I’ve seen SDGE’s own projections and 4.5% per year price accelerator is expected. So as each year passes, our investment in solar energy will pay off even faster and continue to look like a very smart move on our part. But solar (or wind) alone will help combat climate change, but even if every one of the 2,500 homes in our development went solar, it wouldn’t make a serious dent in the emission of  greenhouse gases in to the atmosphere.

For our system being installed, our estimated net electricity cost savings over 25 years will be over $82,000 (assuming a 4% per year utility price escalator). That’s why it was a no-brainer for us to get solar!

Obviously our solar generation will go back in to the grid and offset all of our energy use, including at night. In fact, we’ll be adding about 30% more energy back in to the grid than we consume, just in case we end up with two electric cars at some point and need that extra amount to offset an increase in our consumption.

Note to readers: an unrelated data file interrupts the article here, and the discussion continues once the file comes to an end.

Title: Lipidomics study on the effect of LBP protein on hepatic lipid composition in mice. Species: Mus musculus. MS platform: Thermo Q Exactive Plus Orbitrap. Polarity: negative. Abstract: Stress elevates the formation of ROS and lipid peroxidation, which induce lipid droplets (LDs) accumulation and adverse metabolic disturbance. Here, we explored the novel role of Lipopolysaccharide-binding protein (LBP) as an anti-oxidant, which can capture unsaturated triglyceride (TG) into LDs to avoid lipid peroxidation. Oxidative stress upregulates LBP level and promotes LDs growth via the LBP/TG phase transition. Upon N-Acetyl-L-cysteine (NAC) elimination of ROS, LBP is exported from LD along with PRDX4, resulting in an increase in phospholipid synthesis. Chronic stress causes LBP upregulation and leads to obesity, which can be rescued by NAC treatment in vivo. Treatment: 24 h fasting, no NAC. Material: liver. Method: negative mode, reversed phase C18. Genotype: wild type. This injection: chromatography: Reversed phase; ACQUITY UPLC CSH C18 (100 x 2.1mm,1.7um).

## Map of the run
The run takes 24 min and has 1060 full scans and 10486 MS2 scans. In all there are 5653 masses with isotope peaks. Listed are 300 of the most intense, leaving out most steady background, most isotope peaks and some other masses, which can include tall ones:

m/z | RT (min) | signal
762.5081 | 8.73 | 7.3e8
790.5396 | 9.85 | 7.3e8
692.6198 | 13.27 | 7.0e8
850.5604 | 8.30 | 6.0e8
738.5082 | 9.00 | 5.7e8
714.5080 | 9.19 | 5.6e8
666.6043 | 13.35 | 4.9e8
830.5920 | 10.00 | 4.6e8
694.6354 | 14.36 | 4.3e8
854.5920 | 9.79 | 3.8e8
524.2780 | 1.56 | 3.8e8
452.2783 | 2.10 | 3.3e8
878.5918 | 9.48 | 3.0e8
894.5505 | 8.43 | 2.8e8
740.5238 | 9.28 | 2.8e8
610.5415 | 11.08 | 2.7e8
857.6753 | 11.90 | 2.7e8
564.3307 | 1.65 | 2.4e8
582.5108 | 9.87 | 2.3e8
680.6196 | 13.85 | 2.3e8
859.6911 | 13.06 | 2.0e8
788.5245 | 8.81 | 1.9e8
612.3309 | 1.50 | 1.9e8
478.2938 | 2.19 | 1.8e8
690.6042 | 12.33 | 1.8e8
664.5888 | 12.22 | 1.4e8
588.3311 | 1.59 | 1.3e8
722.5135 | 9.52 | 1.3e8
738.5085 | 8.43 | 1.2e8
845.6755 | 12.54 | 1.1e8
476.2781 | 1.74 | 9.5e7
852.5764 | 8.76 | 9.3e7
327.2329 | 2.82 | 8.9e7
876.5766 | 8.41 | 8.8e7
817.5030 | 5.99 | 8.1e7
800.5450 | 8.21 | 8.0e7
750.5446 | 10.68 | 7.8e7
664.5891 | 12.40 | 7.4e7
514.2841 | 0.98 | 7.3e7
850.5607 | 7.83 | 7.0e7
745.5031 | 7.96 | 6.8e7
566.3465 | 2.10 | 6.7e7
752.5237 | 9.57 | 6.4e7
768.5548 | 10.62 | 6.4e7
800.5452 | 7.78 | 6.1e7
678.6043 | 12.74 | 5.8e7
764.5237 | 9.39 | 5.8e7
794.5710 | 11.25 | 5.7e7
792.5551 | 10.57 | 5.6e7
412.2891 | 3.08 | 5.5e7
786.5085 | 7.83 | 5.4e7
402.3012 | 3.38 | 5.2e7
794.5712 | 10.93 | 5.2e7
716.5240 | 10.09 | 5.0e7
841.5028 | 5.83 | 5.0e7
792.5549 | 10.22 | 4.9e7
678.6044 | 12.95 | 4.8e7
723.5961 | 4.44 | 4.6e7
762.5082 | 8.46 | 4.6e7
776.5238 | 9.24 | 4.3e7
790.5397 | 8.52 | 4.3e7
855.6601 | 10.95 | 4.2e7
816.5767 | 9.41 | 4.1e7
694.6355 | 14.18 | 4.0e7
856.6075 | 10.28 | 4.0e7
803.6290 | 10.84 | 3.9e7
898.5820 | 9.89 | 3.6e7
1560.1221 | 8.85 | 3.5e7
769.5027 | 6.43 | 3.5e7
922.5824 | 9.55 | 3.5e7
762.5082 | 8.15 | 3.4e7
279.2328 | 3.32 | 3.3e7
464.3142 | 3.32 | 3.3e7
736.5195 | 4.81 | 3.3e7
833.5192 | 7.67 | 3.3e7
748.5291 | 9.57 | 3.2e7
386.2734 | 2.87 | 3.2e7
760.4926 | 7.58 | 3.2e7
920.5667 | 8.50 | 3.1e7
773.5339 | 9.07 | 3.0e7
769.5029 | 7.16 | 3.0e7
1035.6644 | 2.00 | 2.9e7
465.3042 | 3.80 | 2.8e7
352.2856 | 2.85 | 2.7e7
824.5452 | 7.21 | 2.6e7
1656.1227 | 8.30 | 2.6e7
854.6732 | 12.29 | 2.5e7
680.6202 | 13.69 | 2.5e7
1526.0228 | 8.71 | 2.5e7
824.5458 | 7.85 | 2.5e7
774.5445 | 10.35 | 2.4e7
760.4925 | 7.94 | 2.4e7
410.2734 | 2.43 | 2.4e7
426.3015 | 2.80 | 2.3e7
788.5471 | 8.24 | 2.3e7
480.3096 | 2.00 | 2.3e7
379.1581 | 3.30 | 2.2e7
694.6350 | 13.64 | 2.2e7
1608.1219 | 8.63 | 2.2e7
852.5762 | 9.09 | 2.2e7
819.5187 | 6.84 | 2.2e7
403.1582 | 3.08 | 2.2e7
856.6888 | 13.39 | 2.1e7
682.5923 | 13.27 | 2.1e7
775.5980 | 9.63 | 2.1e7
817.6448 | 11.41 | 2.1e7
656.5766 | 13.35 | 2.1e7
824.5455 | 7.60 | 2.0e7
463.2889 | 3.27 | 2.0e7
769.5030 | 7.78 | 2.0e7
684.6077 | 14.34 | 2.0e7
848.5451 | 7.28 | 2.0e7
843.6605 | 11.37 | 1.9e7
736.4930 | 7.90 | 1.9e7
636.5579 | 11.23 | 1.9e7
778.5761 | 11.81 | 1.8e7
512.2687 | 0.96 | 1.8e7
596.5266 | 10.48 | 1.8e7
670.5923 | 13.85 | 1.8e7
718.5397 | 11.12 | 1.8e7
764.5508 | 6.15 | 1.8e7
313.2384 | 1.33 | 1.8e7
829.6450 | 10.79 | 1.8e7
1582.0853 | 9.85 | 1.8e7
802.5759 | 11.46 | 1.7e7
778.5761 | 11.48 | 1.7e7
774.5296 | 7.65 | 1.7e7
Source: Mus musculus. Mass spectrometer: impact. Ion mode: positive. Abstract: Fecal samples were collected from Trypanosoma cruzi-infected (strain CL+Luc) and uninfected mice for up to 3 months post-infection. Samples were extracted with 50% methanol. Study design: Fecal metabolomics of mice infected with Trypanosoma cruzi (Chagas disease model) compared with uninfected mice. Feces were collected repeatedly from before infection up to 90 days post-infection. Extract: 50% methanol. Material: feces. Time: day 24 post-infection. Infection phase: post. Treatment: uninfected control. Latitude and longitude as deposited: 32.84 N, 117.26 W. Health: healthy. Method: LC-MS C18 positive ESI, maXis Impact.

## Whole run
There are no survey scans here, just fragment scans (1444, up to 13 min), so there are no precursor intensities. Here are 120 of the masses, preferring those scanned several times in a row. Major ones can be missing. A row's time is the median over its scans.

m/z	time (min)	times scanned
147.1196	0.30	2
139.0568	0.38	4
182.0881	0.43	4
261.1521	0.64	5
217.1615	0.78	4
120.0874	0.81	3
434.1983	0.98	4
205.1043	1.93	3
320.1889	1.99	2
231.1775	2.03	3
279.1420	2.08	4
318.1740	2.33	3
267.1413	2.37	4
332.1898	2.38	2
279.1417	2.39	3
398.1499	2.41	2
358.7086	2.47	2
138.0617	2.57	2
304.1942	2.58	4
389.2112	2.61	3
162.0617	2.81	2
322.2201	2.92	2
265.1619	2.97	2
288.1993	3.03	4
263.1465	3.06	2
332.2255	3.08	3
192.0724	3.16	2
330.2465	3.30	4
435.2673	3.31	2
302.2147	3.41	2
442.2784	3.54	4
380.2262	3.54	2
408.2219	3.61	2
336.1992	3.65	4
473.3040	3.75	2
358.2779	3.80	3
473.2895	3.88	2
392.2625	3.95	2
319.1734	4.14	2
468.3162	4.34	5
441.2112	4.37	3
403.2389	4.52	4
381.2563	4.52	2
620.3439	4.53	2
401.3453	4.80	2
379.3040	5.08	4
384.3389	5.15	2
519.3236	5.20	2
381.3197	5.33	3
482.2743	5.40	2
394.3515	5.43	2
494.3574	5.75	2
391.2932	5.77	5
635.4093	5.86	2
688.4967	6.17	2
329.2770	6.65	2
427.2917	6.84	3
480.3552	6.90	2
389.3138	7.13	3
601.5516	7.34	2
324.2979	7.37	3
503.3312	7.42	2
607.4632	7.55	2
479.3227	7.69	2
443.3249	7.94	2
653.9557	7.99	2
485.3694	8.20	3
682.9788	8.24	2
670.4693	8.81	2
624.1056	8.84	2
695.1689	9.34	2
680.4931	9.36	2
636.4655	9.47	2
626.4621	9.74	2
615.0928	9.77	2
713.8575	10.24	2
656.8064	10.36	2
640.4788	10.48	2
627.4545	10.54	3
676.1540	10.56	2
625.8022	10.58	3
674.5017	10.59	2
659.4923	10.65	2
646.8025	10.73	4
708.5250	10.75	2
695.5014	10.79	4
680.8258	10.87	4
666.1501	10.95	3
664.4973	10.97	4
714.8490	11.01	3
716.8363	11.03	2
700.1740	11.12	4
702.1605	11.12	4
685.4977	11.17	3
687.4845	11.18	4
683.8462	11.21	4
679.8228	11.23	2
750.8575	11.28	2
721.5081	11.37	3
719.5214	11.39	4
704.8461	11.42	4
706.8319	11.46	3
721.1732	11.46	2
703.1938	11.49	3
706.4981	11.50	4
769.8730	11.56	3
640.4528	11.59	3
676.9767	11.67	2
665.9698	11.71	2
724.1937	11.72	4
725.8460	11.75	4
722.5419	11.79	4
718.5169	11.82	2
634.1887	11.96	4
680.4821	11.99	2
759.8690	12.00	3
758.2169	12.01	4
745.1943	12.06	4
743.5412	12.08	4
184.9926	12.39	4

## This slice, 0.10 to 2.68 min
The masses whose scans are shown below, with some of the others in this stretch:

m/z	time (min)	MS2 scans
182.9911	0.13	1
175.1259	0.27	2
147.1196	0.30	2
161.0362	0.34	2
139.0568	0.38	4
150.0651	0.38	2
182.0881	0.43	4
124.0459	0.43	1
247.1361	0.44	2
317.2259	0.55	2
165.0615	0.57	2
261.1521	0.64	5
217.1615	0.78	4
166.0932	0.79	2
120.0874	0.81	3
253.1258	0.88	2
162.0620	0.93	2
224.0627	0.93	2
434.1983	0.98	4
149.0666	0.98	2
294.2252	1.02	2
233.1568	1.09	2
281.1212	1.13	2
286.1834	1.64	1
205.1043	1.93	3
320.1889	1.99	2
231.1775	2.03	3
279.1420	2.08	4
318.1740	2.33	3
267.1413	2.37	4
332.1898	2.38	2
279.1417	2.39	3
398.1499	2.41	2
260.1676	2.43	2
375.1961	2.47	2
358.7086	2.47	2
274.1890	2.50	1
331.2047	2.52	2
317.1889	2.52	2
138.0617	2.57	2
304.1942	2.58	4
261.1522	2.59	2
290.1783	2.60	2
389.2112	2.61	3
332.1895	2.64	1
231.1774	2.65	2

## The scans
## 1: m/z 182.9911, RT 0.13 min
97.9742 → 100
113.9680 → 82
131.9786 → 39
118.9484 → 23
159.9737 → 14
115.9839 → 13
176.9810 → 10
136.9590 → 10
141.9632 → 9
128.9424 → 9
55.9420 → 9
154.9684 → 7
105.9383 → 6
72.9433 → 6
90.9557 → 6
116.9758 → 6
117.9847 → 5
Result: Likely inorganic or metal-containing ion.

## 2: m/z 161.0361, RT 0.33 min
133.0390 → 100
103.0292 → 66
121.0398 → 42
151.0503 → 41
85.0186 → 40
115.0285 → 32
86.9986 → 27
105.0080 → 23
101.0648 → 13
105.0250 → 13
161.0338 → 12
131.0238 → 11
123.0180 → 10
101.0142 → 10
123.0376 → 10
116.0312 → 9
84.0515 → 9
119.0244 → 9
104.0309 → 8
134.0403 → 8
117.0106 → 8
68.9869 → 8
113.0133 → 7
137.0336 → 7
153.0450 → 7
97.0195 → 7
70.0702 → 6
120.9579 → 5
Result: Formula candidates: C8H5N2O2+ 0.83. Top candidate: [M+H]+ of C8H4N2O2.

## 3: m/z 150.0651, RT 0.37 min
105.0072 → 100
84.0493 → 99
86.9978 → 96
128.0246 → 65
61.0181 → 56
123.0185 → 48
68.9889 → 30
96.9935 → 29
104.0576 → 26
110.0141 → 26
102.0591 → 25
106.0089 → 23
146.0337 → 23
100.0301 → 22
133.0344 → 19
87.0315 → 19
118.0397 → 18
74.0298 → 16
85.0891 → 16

WHAT ABOUT ENERGY STORAGE?
We drive hybrid cars (and I’m getting a plug-in hybrid in two weeks that will cover 90% of our driving needs on electric) since both my wife and I believe in climate change and that the United States must move forward toward a clean energy future and away from carbon emitting fossil fuels. Charging my PHEV from solar will be easy and free in the near-term, but with energy demand increasing monthly in the United States and around the world, we at least considered buying battery storage to run essential systems (e.g., the refrigerator and some lights).

As such, we also looked at the addition of solar energy battery storage in our garage. Unfortunately batteries are far too expensive and not worth the investment currently (e.g., one Tesla PowerWall is $12,000 and we’d need four of them to be completely energy self-contained) so we’re holding off on storage, perhaps permanently.

As part of our analysis and reading, my wife and I also talked about large-scale battery storage, just in case renewable energy creation does reach critical mass here in California and more energy from solar goes back in to the grid. What might happen if SDGE begins to embrace battery storage for solar-produced energy?

The green energy storage problem is too expensive right now, but we’ll keep an eye on it.

TRUMP & THE GOP DENIGRATING RENEWABLES